Innocent men, women and children are paying the ultimate price in the continuing conflict raging in Syria, especially in Aleppo, where they are caught in the crossfire between rebel and government forces, Pope Francis said.
“It is unacceptable that so many innocent people — even many children — must pay the price for this conflict, the price for the closed hearts of the powerful and their lack of will for peace,” the Pope said on August 7 in his remarks after the recitation of the Angelus prayer.
The Pope expressed his sorrow following news that rebel alliance forces had broken through the Syrian government’s siege of Aleppo, the country’s largest city.
An estimated 300,000 residents were trapped in war-torn Aleppo at the beginning of August while hundreds of thousands have fled since the start of the civil war. Although food aid was brought into the city by rebel forces, Syrian and Russian forces continued air strikes in an attempt to regain control of the city. The civil war has claimed the lives of nearly 400,000 people since it began in 2012.
Pope Francis led visitors at St Peter’s Square in a moment of silence before praying a “Hail Mary” for the victims of the ongoing conflict.
“We are close to our Syrian brothers and sisters with prayer and with solidarity and we entrust them to the maternal protection of the Virgin Mary,” he said.
Speaking before the prayer, the Pope reflected on the Sunday Gospel reading in which Jesus tells his disciples to “sell your belongings and give alms” in order to have “an inexhaustible treasure in heaven that no thief can reach nor moth destroy.”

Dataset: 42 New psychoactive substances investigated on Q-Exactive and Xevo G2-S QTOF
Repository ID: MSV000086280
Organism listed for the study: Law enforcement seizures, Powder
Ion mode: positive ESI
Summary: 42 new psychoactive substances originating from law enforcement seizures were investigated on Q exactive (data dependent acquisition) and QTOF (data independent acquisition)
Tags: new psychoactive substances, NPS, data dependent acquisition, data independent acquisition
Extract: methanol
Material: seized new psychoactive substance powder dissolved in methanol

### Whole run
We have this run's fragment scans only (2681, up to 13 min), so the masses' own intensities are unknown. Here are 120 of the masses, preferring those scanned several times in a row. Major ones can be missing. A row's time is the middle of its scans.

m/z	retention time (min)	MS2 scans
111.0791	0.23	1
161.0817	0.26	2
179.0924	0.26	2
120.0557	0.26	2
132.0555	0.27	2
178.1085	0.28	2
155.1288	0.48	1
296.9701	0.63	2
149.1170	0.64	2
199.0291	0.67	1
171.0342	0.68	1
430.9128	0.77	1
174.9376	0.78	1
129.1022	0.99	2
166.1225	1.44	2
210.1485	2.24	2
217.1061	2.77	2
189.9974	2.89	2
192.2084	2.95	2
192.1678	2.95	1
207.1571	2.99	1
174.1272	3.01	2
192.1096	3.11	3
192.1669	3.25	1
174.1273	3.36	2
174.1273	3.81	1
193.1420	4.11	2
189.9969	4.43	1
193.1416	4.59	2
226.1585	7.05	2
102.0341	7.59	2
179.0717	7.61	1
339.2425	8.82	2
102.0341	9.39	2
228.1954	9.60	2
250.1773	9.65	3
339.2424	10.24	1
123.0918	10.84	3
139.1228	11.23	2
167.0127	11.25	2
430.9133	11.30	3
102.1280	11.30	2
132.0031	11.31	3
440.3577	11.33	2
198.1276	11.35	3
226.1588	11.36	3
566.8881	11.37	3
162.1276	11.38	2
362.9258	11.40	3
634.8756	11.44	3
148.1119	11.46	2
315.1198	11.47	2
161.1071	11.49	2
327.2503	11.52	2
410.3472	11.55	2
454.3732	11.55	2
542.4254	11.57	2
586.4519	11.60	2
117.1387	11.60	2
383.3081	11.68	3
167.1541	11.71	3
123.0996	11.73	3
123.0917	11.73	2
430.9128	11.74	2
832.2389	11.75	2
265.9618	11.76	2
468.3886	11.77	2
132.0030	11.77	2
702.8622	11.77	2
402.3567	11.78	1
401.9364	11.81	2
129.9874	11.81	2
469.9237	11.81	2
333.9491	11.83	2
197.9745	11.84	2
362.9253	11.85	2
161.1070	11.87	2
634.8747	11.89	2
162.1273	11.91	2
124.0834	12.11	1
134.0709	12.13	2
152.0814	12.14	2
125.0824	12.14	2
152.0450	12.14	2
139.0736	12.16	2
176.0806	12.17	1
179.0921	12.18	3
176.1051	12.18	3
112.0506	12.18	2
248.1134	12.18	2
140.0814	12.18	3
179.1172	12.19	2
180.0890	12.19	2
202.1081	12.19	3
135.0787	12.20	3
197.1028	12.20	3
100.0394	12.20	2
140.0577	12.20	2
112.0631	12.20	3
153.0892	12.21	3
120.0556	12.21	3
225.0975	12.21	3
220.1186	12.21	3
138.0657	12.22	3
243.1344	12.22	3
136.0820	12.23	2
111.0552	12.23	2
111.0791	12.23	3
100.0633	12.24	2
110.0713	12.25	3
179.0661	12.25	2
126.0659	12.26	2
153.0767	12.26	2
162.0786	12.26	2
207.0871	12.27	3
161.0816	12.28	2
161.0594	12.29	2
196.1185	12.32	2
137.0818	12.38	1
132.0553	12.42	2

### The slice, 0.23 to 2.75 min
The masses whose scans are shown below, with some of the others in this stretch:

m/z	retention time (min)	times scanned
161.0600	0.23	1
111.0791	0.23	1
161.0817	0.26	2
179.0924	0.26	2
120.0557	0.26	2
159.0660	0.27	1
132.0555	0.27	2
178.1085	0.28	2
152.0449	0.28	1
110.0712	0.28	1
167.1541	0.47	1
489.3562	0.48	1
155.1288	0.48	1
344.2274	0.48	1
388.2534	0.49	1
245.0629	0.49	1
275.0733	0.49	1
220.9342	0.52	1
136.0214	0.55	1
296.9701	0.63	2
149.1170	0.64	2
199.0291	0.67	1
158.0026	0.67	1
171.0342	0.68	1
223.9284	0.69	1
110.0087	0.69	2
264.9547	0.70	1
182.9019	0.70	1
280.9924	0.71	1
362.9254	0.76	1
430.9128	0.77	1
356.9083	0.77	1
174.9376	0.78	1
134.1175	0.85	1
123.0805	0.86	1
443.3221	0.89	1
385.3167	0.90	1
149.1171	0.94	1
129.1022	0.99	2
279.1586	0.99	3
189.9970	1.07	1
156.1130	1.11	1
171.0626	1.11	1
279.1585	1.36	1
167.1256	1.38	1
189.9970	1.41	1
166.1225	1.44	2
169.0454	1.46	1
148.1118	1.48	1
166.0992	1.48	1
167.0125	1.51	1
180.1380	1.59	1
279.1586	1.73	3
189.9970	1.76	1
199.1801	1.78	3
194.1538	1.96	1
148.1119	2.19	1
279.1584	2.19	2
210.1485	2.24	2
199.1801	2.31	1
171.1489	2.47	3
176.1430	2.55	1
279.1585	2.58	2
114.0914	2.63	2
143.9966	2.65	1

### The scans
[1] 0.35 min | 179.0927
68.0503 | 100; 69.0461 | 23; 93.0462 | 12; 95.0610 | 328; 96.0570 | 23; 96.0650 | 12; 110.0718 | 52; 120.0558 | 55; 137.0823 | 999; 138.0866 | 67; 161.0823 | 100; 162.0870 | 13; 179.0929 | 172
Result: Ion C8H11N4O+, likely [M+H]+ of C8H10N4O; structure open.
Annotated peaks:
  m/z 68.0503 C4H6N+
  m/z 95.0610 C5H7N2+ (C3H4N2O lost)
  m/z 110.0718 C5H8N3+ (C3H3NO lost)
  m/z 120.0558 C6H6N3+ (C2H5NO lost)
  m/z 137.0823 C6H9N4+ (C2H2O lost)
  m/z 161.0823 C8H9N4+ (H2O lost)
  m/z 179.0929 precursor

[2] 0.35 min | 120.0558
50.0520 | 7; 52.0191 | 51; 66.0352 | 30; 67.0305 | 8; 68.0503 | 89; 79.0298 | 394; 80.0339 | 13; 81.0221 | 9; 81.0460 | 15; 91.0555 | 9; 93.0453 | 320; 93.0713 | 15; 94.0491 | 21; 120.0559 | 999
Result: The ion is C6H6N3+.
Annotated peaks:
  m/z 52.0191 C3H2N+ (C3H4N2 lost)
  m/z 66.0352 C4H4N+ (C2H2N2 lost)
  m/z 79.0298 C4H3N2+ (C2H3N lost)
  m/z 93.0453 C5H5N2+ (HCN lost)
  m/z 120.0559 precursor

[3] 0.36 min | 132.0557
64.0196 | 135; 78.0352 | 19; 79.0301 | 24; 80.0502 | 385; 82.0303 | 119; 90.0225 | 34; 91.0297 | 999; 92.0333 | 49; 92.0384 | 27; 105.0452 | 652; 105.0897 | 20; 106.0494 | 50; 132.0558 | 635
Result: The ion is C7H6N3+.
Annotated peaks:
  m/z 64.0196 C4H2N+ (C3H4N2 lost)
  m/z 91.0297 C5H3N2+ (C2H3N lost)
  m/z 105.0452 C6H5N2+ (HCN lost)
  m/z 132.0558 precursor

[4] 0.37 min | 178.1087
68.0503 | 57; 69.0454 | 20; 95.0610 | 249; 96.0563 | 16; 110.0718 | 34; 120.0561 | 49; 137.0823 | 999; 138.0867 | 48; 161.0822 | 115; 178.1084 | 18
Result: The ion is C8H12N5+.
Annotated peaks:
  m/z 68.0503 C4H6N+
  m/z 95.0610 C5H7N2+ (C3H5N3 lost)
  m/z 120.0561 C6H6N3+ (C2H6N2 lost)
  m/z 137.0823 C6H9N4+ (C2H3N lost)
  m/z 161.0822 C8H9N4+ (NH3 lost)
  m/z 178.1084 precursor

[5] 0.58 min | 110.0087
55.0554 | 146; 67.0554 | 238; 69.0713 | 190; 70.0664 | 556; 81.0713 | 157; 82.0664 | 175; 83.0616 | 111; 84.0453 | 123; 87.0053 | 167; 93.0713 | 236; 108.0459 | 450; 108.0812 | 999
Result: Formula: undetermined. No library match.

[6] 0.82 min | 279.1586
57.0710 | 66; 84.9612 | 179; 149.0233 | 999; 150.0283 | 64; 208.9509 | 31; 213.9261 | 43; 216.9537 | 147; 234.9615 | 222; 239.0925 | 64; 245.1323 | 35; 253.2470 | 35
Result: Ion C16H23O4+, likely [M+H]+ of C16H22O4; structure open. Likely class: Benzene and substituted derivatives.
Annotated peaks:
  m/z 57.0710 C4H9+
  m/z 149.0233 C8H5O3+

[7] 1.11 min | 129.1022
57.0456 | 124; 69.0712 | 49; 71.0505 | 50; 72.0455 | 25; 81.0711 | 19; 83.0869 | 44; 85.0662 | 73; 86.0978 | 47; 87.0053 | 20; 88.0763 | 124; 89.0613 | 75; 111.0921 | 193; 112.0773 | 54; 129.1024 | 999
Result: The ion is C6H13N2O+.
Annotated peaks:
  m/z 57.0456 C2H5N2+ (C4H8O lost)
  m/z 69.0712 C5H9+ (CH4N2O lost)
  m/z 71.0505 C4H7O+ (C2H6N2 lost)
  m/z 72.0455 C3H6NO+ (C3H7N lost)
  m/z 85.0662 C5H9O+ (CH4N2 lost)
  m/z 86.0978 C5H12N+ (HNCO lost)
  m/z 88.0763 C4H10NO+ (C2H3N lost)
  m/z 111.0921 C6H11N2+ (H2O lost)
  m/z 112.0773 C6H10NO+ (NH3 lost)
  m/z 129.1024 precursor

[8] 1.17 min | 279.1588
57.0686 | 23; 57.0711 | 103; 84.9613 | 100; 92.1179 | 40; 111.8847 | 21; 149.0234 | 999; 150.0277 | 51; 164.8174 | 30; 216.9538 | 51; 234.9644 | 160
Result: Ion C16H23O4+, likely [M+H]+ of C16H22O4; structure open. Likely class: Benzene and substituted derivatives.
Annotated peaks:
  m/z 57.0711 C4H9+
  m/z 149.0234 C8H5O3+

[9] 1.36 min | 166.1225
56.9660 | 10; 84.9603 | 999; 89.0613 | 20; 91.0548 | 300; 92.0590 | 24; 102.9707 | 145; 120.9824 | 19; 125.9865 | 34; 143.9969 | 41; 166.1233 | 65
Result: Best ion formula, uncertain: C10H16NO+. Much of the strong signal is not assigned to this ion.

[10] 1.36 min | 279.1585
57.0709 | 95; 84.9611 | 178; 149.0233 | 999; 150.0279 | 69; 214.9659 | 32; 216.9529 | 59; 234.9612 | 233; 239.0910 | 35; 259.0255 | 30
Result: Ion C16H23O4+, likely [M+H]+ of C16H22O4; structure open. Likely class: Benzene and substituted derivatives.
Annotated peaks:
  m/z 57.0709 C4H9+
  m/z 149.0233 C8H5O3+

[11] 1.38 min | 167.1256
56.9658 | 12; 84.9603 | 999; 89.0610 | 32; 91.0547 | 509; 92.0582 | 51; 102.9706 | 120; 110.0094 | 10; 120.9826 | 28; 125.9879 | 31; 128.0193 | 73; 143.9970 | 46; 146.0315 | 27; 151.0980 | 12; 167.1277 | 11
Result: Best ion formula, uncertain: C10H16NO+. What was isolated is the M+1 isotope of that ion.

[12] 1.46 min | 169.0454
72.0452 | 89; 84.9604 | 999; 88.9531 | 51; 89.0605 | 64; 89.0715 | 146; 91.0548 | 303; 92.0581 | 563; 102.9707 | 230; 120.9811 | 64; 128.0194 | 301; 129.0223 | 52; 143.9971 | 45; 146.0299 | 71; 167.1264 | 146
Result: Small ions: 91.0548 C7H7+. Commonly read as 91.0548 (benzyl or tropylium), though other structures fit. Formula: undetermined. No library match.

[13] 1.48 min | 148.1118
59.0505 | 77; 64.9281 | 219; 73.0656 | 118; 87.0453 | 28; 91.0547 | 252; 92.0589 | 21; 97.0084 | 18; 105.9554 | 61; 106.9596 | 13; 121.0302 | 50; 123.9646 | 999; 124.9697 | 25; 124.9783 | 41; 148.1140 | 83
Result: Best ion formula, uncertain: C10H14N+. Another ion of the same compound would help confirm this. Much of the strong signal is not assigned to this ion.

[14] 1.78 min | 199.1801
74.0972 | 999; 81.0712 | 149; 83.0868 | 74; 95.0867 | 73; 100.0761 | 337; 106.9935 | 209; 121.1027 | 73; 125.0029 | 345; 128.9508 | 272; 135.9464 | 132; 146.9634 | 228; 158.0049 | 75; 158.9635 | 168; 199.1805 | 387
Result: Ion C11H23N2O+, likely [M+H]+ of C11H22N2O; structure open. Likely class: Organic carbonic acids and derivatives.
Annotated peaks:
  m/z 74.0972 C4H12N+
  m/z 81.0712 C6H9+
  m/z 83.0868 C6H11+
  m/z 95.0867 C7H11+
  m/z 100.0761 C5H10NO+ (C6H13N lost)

Jesus invites Christians to use goods and wealth according to the logic of God and love of others rather than through “attachment and selfishness,” the Pope said.
“We can be attached to money, we can have many things but in the end, we can’t take them with us. Remember that ‘the burial shroud does not have pockets,'” he said.
In the Gospel reading, he said, Jesus uses three parables to teach his disciples vigilance, reminding them to “be prepared, awake and busy” by serving others.
The story of “the unjust administrator,” who abuses his authority while his master is away “describes a situation that frequently happens” today, the pope said.
“So many injustices, violence and daily evils arise from the idea of behaving like the master of other people’s lives,” he said. “We have only one master (and) he does not like to call himself ‘master’ but rather ‘father.’ We are all servants, sinners and children, he is the only father.”
Looking forward to the joys of eternity, the Pope said, does not exempt Christians from the obligation of making the world “more just and more inhabitable.”
“On the contrary, it is precisely this hope of possessing the kingdom in eternity that drives us to work to improve the conditions of earthly life, especially for our weakest brothers and sisters,” he said.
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